Disparity down the grocery aisles of Mt. Pleasant vs. Downtown 

Grocery gluttony

When you ask 95 year-old Mr. Holmes how he's doing, he broadcasts a big, gleaming smile and singsongs, "Fine as wine, I'm just fine as wine." And he is — he's fine and cheerful and one of the most charmingly endearing people I've met in 23 years of living here.

I met Mr. Holmes while working on a project, and was privileged to spend long afternoons in his Upper Peninsula home, listening to his tales of growing up in a very different Charleston. He reminisced about his grandmother, a "vegetable lady" who pushed a produce cart up and down Tradd Street, and about one of his first jobs as a delivery boy for D.W. Ohlandt & Sons, a family-run grocery and Charleston mainstay on the corner of Meeting and Water Streets. "I could get 12 bananas for 10 cents or two loaves of bread for a nickel. As a delivery boy I had to go all over the city. Yes sir, these hands have seen all this history," he told me.

"All this history" includes some not-so "fine as wine" times, too. Like when the city claimed the home he'd bought for his wife and children, and the homes of his neighbors, displacing African American families in order to build the Gaillard Auditorium back in the late 1960s.

This past spring when the posh new Gaillard Center opened to grand fanfare and no mention of the evicted families who once lived there, I kept thinking of dear Mr. Holmes and the sting of losing the home he was so proud of. And I think of him now, with the news of shuttering the Meeting Street Bi-Lo, the closest grocery, by far, to where he lives now, in a neighborhood splintered by I-26 and not far from the swanky new developments at Half-Mile North.

I'd drive home after my afternoons with Mr. Holmes to Mount Pleasant — my environs of predominantly white middle/upper class privilege that's just a bridge away from where he lives, but worlds apart. In Mt. P., I pass three grocery stores in quick succession just after crossing the bridge. I can pick up my staples at the Teeter; cross the street and snag bulk organic oats for making granola and produce from Whole Foods, plus the $1.99 bag of popcorn I've become addicted to; then scoot three-tenths of a mile down the road and gather my Trader Joe's standards (a bag of $1.79 carrots, ciabatta rolls, chocolate-dipped frozen banana bits…). Soon I'll be able to go another two blocks and check out what Aldi has to offer, once they finish bowling over our former bowling alley.

And then when I'm home, if I've forgotten something or decided I really must have Espresso Chip Fro-yo, I can bike one mile to the massive Publix, built on a formerly-forested lot with a tucked-away pond where geese, heron, and ibis used to do their food "shopping," and from there go smack across Ben Sawyer Boulevard to Bi-Lo, or triangulate 500 yards over to yet another Harris Teeter that has taken over the trusty old Sea Island Shopping Center Pig, God rest its soul.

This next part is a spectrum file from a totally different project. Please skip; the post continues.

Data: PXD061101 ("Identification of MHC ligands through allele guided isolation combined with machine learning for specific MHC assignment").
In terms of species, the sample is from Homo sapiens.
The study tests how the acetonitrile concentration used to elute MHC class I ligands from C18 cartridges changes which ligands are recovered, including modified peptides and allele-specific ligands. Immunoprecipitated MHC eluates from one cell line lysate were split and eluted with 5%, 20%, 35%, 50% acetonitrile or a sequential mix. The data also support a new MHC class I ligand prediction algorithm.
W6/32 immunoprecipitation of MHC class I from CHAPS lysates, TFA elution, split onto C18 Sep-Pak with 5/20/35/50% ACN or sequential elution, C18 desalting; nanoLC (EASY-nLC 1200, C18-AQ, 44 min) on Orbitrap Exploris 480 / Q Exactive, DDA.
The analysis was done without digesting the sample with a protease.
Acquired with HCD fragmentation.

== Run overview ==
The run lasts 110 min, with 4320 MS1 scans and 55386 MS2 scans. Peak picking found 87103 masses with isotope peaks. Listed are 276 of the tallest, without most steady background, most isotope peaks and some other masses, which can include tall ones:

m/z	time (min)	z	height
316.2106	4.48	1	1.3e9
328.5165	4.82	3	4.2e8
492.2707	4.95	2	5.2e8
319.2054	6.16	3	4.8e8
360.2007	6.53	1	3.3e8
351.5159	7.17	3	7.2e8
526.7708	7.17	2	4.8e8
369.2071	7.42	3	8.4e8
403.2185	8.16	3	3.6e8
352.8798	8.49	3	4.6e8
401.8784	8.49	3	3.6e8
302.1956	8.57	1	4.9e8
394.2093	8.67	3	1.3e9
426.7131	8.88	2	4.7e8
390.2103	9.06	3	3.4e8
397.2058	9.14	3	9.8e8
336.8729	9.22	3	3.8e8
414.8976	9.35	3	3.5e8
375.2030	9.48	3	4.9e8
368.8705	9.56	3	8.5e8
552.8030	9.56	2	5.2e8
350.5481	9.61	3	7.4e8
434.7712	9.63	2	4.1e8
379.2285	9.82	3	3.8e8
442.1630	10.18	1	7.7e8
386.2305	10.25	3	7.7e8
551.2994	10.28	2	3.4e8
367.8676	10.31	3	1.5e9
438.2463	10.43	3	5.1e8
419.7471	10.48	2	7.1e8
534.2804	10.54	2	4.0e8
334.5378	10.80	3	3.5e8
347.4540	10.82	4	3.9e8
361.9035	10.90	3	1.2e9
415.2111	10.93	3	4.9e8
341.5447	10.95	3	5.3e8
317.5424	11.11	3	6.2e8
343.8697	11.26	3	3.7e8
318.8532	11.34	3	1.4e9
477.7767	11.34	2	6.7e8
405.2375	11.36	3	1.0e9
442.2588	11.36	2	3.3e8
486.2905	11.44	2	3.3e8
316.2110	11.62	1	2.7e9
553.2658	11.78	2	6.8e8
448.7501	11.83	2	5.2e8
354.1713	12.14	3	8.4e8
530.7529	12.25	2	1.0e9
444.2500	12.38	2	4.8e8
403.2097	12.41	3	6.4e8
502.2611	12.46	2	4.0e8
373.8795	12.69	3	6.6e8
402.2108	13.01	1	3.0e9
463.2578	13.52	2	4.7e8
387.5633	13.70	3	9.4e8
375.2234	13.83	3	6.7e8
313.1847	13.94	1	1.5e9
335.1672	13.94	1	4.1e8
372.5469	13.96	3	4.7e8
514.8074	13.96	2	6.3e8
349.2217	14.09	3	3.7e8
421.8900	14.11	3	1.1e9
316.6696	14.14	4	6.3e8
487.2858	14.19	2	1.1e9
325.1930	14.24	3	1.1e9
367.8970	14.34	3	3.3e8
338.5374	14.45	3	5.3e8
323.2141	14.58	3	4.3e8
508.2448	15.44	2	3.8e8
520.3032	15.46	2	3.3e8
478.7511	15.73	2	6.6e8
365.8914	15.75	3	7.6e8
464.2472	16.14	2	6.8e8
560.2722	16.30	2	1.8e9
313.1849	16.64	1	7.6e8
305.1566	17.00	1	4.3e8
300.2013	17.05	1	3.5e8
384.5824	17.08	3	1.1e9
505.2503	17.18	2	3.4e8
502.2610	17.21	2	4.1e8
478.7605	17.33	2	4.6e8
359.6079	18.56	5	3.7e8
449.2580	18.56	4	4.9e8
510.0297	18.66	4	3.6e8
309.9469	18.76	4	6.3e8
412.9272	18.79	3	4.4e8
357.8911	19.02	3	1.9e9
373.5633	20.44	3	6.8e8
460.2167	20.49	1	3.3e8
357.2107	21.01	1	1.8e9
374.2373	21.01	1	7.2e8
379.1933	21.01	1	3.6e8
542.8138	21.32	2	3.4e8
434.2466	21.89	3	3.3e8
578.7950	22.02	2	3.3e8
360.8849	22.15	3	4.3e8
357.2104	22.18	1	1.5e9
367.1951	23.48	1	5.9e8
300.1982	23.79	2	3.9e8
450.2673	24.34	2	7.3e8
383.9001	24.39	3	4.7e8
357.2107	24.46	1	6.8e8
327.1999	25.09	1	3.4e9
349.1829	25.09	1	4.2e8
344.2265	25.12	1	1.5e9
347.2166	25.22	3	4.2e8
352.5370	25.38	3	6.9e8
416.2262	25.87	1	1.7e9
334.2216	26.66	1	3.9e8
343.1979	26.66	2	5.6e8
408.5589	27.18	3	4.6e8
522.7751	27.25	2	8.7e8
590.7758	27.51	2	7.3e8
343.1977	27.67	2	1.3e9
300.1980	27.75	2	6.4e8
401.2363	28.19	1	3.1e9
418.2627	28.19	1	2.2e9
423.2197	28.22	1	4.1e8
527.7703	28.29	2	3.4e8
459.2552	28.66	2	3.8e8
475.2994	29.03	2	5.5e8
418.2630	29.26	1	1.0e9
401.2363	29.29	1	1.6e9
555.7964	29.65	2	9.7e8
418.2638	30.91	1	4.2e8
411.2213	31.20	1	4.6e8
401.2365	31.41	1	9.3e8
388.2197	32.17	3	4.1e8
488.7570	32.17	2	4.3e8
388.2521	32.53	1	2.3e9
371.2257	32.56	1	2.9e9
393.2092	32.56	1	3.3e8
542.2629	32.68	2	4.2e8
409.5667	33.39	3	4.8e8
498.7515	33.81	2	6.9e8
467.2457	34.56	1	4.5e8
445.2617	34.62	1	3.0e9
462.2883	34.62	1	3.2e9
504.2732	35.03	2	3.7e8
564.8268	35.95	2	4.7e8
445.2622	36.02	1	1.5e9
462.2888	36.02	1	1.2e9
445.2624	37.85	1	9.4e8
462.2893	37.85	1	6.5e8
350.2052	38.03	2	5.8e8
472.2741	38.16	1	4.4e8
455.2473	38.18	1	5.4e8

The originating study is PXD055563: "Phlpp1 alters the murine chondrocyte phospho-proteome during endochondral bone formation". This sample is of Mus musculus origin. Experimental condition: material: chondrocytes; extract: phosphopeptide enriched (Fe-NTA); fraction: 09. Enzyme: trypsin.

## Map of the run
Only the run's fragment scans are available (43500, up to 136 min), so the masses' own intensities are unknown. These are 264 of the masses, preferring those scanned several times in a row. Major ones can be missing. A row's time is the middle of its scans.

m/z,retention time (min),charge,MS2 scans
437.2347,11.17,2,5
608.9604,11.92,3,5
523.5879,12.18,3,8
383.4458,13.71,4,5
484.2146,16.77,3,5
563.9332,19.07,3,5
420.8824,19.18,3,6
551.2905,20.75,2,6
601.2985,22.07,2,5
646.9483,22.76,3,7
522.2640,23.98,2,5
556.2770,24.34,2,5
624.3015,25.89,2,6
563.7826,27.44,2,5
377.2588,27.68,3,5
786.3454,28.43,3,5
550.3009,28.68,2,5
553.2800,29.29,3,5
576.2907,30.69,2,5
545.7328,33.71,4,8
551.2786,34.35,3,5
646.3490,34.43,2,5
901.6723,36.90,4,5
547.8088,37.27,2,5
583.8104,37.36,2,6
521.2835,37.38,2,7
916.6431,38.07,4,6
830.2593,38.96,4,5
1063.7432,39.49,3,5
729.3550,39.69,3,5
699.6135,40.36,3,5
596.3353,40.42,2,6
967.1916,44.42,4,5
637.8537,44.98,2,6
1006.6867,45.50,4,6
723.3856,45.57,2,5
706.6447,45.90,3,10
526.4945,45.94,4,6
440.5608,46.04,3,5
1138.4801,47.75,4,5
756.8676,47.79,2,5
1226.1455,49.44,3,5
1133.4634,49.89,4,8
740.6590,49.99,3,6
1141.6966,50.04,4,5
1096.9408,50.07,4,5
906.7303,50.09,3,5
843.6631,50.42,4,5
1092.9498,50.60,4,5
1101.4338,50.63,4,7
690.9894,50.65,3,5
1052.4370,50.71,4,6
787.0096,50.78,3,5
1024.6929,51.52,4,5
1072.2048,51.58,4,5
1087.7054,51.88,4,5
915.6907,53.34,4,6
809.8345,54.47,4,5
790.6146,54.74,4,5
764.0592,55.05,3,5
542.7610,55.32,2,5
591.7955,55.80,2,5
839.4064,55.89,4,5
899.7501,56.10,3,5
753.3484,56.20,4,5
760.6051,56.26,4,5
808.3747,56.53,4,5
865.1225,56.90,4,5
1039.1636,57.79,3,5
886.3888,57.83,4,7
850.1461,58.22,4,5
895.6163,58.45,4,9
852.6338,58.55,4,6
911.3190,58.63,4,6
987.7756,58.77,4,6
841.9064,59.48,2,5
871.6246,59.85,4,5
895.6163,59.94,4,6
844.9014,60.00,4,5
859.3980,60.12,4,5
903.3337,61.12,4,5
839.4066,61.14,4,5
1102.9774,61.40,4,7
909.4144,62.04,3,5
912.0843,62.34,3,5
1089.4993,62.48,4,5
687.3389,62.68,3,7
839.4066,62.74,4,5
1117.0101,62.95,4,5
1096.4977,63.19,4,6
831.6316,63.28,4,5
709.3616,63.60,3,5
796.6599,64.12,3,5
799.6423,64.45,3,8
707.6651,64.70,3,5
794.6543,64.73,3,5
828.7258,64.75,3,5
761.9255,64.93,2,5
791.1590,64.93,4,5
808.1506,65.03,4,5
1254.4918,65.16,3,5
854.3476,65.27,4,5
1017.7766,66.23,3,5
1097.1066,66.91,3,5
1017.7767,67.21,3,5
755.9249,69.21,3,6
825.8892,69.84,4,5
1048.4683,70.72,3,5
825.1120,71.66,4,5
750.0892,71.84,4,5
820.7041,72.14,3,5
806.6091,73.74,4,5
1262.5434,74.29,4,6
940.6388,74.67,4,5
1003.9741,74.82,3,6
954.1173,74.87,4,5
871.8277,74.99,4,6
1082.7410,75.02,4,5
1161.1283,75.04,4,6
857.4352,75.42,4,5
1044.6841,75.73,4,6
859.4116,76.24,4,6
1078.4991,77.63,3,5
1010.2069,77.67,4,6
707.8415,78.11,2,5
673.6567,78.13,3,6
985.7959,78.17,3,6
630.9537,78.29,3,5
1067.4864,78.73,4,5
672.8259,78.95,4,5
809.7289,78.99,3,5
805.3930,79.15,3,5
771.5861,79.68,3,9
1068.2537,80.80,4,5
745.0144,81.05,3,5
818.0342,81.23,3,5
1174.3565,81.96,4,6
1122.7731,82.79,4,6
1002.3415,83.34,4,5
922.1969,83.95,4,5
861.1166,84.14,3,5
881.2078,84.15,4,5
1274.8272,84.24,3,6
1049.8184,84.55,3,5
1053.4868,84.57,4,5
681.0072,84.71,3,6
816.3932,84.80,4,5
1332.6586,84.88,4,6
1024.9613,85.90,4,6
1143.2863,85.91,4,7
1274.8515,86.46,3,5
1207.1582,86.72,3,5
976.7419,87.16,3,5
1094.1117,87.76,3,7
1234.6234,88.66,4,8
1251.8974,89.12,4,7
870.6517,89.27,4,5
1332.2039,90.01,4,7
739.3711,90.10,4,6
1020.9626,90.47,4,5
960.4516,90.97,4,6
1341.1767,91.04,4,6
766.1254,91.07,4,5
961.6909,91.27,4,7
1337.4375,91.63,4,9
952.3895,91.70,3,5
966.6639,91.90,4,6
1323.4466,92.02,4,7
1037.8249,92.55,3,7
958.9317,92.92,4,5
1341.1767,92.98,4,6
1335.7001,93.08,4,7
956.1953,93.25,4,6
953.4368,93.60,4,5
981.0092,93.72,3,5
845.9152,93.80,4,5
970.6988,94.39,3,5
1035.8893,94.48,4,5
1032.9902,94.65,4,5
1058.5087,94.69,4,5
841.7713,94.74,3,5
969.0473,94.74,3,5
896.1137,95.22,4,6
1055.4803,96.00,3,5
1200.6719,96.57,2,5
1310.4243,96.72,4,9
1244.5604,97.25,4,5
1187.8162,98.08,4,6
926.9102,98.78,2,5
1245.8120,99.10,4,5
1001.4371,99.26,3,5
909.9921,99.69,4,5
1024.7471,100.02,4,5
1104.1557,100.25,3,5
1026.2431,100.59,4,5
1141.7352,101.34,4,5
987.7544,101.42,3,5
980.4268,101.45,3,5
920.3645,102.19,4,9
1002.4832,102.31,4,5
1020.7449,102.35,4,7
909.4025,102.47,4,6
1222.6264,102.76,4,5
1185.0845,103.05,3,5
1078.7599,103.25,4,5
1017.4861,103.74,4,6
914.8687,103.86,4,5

The huge (mostly European) corporations that own these grocery chains are looking to make a buck in a highly competitive marketplace. I get that. But I also understand that behind the 50 cents on milk that I, as a Very Important Customer (VIC member), save at Harris Teeter, there are hidden costs — environmental costs for sure (the enormous footprint and related energy use) but also costs to the local economy, to small business owners, and to public health given our food chain overloaded with heavily processed goodies shipped from afar.

How it makes sense for south Mt. Pleasant to have six large-scale chain grocery stores within close proximity, all feeding, or rather feeding off of, a small residential area, is beyond me. As far as I can tell, we get no added nutritional value from yet another grocery selling more of the same goods already abundantly and conveniently available just down the street. Sure I appreciate having Espresso Chip Fro-yo in easy reach, but I shake my head at the grocery gluttony, while peninsula residents, including people like Mr. Holmes who can least afford it, are on a serious restriction diet.

When we question this disparity, we're fed the same bland mush: market forces, zoning issues, blah, blah, blah. I for one would forgo having 23 aisles of cereal to choose from within a four-mile radius of my house if it meant a shift toward prioritizing local community needs over corporate profit.

Mr. Holmes is a hard-working, God-fearing, devoted family man who began saving to buy his first house by delivering groceries from a small locally owned store to residents across the peninsula. I can picture the "fine as wine" smile he must have flashed when making his calls. The city pushed him out of his home once. Surely we can find a way to ensure that he and his Upper Peninsula neighbors don't get pushed out of their pantry.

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